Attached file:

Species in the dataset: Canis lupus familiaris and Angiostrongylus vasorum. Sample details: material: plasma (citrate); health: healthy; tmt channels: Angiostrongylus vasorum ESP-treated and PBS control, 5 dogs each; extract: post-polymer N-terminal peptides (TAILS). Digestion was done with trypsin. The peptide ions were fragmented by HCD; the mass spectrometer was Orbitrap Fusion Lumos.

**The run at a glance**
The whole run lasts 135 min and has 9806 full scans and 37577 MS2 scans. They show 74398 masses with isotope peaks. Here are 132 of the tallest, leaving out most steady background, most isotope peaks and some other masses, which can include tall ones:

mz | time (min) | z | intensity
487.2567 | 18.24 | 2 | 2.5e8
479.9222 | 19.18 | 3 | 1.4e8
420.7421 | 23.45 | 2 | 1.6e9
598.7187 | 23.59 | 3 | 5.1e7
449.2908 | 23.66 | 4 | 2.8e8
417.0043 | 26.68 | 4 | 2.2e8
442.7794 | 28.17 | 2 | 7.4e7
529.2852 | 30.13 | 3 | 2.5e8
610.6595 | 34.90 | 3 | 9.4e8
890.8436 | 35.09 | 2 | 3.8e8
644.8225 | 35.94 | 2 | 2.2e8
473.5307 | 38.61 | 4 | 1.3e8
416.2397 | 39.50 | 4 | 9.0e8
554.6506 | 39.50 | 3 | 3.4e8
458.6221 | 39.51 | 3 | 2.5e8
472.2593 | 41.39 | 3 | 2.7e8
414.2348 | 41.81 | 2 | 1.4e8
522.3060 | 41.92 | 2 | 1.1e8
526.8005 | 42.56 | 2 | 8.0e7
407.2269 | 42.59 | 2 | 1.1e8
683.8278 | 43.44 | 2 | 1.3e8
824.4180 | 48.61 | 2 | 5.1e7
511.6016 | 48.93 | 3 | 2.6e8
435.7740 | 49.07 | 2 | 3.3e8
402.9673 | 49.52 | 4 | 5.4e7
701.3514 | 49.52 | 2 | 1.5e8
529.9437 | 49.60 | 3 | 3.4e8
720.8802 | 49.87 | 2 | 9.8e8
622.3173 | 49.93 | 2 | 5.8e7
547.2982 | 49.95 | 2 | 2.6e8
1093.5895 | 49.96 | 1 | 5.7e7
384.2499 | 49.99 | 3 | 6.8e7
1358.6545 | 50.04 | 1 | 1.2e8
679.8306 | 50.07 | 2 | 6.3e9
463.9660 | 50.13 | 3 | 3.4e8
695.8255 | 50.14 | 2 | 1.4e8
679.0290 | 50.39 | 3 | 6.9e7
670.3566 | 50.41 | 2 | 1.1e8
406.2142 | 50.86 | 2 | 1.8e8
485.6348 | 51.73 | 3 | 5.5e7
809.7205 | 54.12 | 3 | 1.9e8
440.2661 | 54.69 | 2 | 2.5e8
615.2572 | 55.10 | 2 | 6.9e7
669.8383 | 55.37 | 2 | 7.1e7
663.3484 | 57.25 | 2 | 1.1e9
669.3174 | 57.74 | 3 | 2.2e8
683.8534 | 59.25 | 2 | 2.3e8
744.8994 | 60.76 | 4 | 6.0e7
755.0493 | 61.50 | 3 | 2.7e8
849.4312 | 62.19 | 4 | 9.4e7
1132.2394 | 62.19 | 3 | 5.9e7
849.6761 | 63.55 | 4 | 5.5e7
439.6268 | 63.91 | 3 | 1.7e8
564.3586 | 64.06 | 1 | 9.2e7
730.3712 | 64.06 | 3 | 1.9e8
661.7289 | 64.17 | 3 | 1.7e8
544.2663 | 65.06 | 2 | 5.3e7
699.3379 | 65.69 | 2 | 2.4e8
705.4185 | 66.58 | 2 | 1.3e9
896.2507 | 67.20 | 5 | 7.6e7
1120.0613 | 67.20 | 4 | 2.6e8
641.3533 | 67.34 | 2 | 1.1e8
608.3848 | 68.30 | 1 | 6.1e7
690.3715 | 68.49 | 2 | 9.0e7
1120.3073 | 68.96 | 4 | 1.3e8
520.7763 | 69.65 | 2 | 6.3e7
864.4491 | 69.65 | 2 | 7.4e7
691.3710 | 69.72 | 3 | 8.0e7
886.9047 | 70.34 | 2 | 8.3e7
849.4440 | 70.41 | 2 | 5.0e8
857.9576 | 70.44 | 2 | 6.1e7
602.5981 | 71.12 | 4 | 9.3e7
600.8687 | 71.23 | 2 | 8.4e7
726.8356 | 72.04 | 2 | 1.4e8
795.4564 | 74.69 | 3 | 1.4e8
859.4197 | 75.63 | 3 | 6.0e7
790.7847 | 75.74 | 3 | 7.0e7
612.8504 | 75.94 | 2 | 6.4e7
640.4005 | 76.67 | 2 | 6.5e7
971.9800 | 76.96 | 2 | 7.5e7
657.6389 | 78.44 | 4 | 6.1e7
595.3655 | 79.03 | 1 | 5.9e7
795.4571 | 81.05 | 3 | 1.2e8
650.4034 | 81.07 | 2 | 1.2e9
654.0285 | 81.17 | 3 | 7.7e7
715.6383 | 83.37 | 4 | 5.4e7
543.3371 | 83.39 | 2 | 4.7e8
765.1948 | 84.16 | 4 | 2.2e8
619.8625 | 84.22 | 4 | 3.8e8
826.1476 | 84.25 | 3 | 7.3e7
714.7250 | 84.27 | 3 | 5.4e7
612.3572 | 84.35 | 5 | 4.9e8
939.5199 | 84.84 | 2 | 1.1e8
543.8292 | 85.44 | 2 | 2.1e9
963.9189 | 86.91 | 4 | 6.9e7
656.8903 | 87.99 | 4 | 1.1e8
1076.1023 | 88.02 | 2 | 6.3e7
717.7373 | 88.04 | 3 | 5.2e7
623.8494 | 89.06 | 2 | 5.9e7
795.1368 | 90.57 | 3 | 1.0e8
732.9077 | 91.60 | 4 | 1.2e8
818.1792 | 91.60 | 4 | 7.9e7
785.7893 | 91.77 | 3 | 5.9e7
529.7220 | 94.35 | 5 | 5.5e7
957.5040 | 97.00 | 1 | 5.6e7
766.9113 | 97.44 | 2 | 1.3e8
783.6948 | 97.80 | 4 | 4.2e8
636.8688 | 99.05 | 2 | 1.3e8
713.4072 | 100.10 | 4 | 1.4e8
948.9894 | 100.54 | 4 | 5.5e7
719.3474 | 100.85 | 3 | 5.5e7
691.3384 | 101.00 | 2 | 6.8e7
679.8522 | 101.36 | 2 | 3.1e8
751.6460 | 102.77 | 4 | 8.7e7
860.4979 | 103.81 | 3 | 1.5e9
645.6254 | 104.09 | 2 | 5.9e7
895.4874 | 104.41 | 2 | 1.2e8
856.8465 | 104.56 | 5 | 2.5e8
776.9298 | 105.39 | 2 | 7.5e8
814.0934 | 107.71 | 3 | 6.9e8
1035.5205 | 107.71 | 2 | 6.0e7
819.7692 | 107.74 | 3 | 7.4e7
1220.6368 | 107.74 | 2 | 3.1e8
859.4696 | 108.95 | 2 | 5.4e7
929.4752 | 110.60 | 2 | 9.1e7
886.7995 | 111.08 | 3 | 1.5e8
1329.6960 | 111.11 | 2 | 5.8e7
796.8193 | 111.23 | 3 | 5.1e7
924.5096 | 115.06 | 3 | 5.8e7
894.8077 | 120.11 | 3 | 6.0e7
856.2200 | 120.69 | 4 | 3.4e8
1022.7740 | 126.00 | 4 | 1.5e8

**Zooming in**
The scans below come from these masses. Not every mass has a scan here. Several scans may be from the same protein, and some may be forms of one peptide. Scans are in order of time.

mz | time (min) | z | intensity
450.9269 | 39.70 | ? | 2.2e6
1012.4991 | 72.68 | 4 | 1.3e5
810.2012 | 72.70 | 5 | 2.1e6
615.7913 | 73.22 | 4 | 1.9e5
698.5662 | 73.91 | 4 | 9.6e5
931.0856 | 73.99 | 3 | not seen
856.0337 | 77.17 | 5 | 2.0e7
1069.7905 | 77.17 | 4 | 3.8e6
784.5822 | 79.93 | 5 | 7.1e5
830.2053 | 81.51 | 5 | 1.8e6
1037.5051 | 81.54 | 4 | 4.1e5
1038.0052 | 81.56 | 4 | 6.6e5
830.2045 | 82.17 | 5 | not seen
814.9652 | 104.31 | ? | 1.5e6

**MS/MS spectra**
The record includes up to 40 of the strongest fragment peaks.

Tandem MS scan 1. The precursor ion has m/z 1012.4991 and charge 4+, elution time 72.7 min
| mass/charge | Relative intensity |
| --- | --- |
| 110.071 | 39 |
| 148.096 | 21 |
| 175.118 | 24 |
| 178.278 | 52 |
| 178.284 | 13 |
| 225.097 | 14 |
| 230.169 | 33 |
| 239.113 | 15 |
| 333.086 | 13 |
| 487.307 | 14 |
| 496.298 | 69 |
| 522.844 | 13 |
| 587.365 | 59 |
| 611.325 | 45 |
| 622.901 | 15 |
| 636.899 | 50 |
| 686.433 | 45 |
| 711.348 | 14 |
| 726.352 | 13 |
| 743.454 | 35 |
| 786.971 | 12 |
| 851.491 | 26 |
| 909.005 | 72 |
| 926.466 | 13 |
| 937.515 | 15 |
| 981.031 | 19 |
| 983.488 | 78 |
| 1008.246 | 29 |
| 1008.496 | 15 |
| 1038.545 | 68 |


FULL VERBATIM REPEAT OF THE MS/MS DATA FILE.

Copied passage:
Species in the dataset: Canis lupus familiaris and Angiostrongylus vasorum. Sample details: material: plasma (citrate); health: healthy; tmt channels: Angiostrongylus vasorum ESP-treated and PBS control, 5 dogs each; extract: post-polymer N-terminal peptides (TAILS). Digestion was done with trypsin. The peptide ions were fragmented by HCD; the mass spectrometer was Orbitrap Fusion Lumos.

**The run at a glance**
The whole run lasts 135 min and has 9806 full scans and 37577 MS2 scans. They show 74398 masses with isotope peaks. Here are 132 of the tallest, leaving out most steady background, most isotope peaks and some other masses, which can include tall ones:

mz | time (min) | z | intensity
487.2567 | 18.24 | 2 | 2.5e8
479.9222 | 19.18 | 3 | 1.4e8
420.7421 | 23.45 | 2 | 1.6e9
598.7187 | 23.59 | 3 | 5.1e7
449.2908 | 23.66 | 4 | 2.8e8
417.0043 | 26.68 | 4 | 2.2e8
442.7794 | 28.17 | 2 | 7.4e7
529.2852 | 30.13 | 3 | 2.5e8
610.6595 | 34.90 | 3 | 9.4e8
890.8436 | 35.09 | 2 | 3.8e8
644.8225 | 35.94 | 2 | 2.2e8
473.5307 | 38.61 | 4 | 1.3e8
416.2397 | 39.50 | 4 | 9.0e8
554.6506 | 39.50 | 3 | 3.4e8
458.6221 | 39.51 | 3 | 2.5e8
472.2593 | 41.39 | 3 | 2.7e8
414.2348 | 41.81 | 2 | 1.4e8
522.3060 | 41.92 | 2 | 1.1e8
526.8005 | 42.56 | 2 | 8.0e7
407.2269 | 42.59 | 2 | 1.1e8
683.8278 | 43.44 | 2 | 1.3e8
824.4180 | 48.61 | 2 | 5.1e7
511.6016 | 48.93 | 3 | 2.6e8
435.7740 | 49.07 | 2 | 3.3e8
402.9673 | 49.52 | 4 | 5.4e7
701.3514 | 49.52 | 2 | 1.5e8
529.9437 | 49.60 | 3 | 3.4e8
720.8802 | 49.87 | 2 | 9.8e8
622.3173 | 49.93 | 2 | 5.8e7
547.2982 | 49.95 | 2 | 2.6e8
1093.5895 | 49.96 | 1 | 5.7e7
384.2499 | 49.99 | 3 | 6.8e7
1358.6545 | 50.04 | 1 | 1.2e8
679.8306 | 50.07 | 2 | 6.3e9
463.9660 | 50.13 | 3 | 3.4e8
695.8255 | 50.14 | 2 | 1.4e8
679.0290 | 50.39 | 3 | 6.9e7
670.3566 | 50.41 | 2 | 1.1e8
406.2142 | 50.86 | 2 | 1.8e8
485.6348 | 51.73 | 3 | 5.5e7
809.7205 | 54.12 | 3 | 1.9e8
440.2661 | 54.69 | 2 | 2.5e8
615.2572 | 55.10 | 2 | 6.9e7
669.8383 | 55.37 | 2 | 7.1e7
663.3484 | 57.25 | 2 | 1.1e9
669.3174 | 57.74 | 3 | 2.2e8
683.8534 | 59.25 | 2 | 2.3e8
744.8994 | 60.76 | 4 | 6.0e7
755.0493 | 61.50 | 3 | 2.7e8
849.4312 | 62.19 | 4 | 9.4e7
1132.2394 | 62.19 | 3 | 5.9e7
849.6761 | 63.55 | 4 | 5.5e7
439.6268 | 63.91 | 3 | 1.7e8
564.3586 | 64.06 | 1 | 9.2e7
730.3712 | 64.06 | 3 | 1.9e8
661.7289 | 64.17 | 3 | 1.7e8
544.2663 | 65.06 | 2 | 5.3e7
699.3379 | 65.69 | 2 | 2.4e8
705.4185 | 66.58 | 2 | 1.3e9
896.2507 | 67.20 | 5 | 7.6e7
1120.0613 | 67.20 | 4 | 2.6e8
641.3533 | 67.34 | 2 | 1.1e8
608.3848 | 68.30 | 1 | 6.1e7
690.3715 | 68.49 | 2 | 9.0e7
1120.3073 | 68.96 | 4 | 1.3e8
520.7763 | 69.65 | 2 | 6.3e7
864.4491 | 69.65 | 2 | 7.4e7
691.3710 | 69.72 | 3 | 8.0e7
886.9047 | 70.34 | 2 | 8.3e7
849.4440 | 70.41 | 2 | 5.0e8
857.9576 | 70.44 | 2 | 6.1e7
602.5981 | 71.12 | 4 | 9.3e7
600.8687 | 71.23 | 2 | 8.4e7
726.8356 | 72.04 | 2 | 1.4e8
795.4564 | 74.69 | 3 | 1.4e8
859.4197 | 75.63 | 3 | 6.0e7
790.7847 | 75.74 | 3 | 7.0e7
612.8504 | 75.94 | 2 | 6.4e7
640.4005 | 76.67 | 2 | 6.5e7
971.9800 | 76.96 | 2 | 7.5e7
657.6389 | 78.44 | 4 | 6.1e7
595.3655 | 79.03 | 1 | 5.9e7
795.4571 | 81.05 | 3 | 1.2e8
650.4034 | 81.07 | 2 | 1.2e9
654.0285 | 81.17 | 3 | 7.7e7
715.6383 | 83.37 | 4 | 5.4e7
543.3371 | 83.39 | 2 | 4.7e8
765.1948 | 84.16 | 4 | 2.2e8
619.8625 | 84.22 | 4 | 3.8e8
826.1476 | 84.25 | 3 | 7.3e7
714.7250 | 84.27 | 3 | 5.4e7
612.3572 | 84.35 | 5 | 4.9e8
939.5199 | 84.84 | 2 | 1.1e8
543.8292 | 85.44 | 2 | 2.1e9
963.9189 | 86.91 | 4 | 6.9e7
656.8903 | 87.99 | 4 | 1.1e8
1076.1023 | 88.02 | 2 | 6.3e7
717.7373 | 88.04 | 3 | 5.2e7
623.8494 | 89.06 | 2 | 5.9e7
795.1368 | 90.57 | 3 | 1.0e8
732.9077 | 91.60 | 4 | 1.2e8
818.1792 | 91.60 | 4 | 7.9e7
785.7893 | 91.77 | 3 | 5.9e7
529.7220 | 94.35 | 5 | 5.5e7
957.5040 | 97.00 | 1 | 5.6e7
766.9113 | 97.44 | 2 | 1.3e8
783.6948 | 97.80 | 4 | 4.2e8
636.8688 | 99.05 | 2 | 1.3e8
713.4072 | 100.10 | 4 | 1.4e8
948.9894 | 100.54 | 4 | 5.5e7
719.3474 | 100.85 | 3 | 5.5e7
691.3384 | 101.00 | 2 | 6.8e7
679.8522 | 101.36 | 2 | 3.1e8
751.6460 | 102.77 | 4 | 8.7e7
860.4979 | 103.81 | 3 | 1.5e9
645.6254 | 104.09 | 2 | 5.9e7
895.4874 | 104.41 | 2 | 1.2e8
856.8465 | 104.56 | 5 | 2.5e8
776.9298 | 105.39 | 2 | 7.5e8
814.0934 | 107.71 | 3 | 6.9e8
1035.5205 | 107.71 | 2 | 6.0e7
819.7692 | 107.74 | 3 | 7.4e7
1220.6368 | 107.74 | 2 | 3.1e8
859.4696 | 108.95 | 2 | 5.4e7
929.4752 | 110.60 | 2 | 9.1e7
886.7995 | 111.08 | 3 | 1.5e8
1329.6960 | 111.11 | 2 | 5.8e7
796.8193 | 111.23 | 3 | 5.1e7
924.5096 | 115.06 | 3 | 5.8e7
894.8077 | 120.11 | 3 | 6.0e7
856.2200 | 120.69 | 4 | 3.4e8
1022.7740 | 126.00 | 4 | 1.5e8

**Zooming in**
The scans below come from these masses. Not every mass has a scan here. Several scans may be from the same protein, and some may be forms of one peptide. Scans are in order of time.

mz | time (min) | z | intensity
450.9269 | 39.70 | ? | 2.2e6
1012.4991 | 72.68 | 4 | 1.3e5
810.2012 | 72.70 | 5 | 2.1e6
615.7913 | 73.22 | 4 | 1.9e5
698.5662 | 73.91 | 4 | 9.6e5
931.0856 | 73.99 | 3 | not seen
856.0337 | 77.17 | 5 | 2.0e7
1069.7905 | 77.17 | 4 | 3.8e6
784.5822 | 79.93 | 5 | 7.1e5
830.2053 | 81.51 | 5 | 1.8e6
1037.5051 | 81.54 | 4 | 4.1e5
1038.0052 | 81.56 | 4 | 6.6e5
830.2045 | 82.17 | 5 | not seen
814.9652 | 104.31 | ? | 1.5e6

**MS/MS spectra**
The record includes up to 40 of the strongest fragment peaks.

Tandem MS scan 1. The precursor ion has m/z 1012.4991 and charge 4+, elution time 72.7 min
| mass/charge | Relative intensity |
| --- | --- |
| 110.071 | 39 |
| 148.096 | 21 |
| 175.118 | 24 |
| 178.278 | 52 |
| 178.284 | 13 |
| 225.097 | 14 |
| 230.169 | 33 |
| 239.113 | 15 |
| 333.086 | 13 |
| 487.307 | 14 |
| 496.298 | 69 |
| 522.844 | 13 |
| 587.365 | 59 |
| 611.325 | 45 |
| 622.901 | 15 |
| 636.899 | 50 |
| 686.433 | 45 |
| 711.348 | 14 |
| 726.352 | 13 |
| 743.454 | 35 |
| 786.971 | 12 |
| 851.491 | 26 |
| 909.005 | 72 |
| 926.466 | 13 |
| 937.515 | 15 |
| 981.031 | 19 |
| 983.488 | 78 |
| 1008.246 | 29 |
| 1008.496 | 15 |
| 1038.545 | 68 |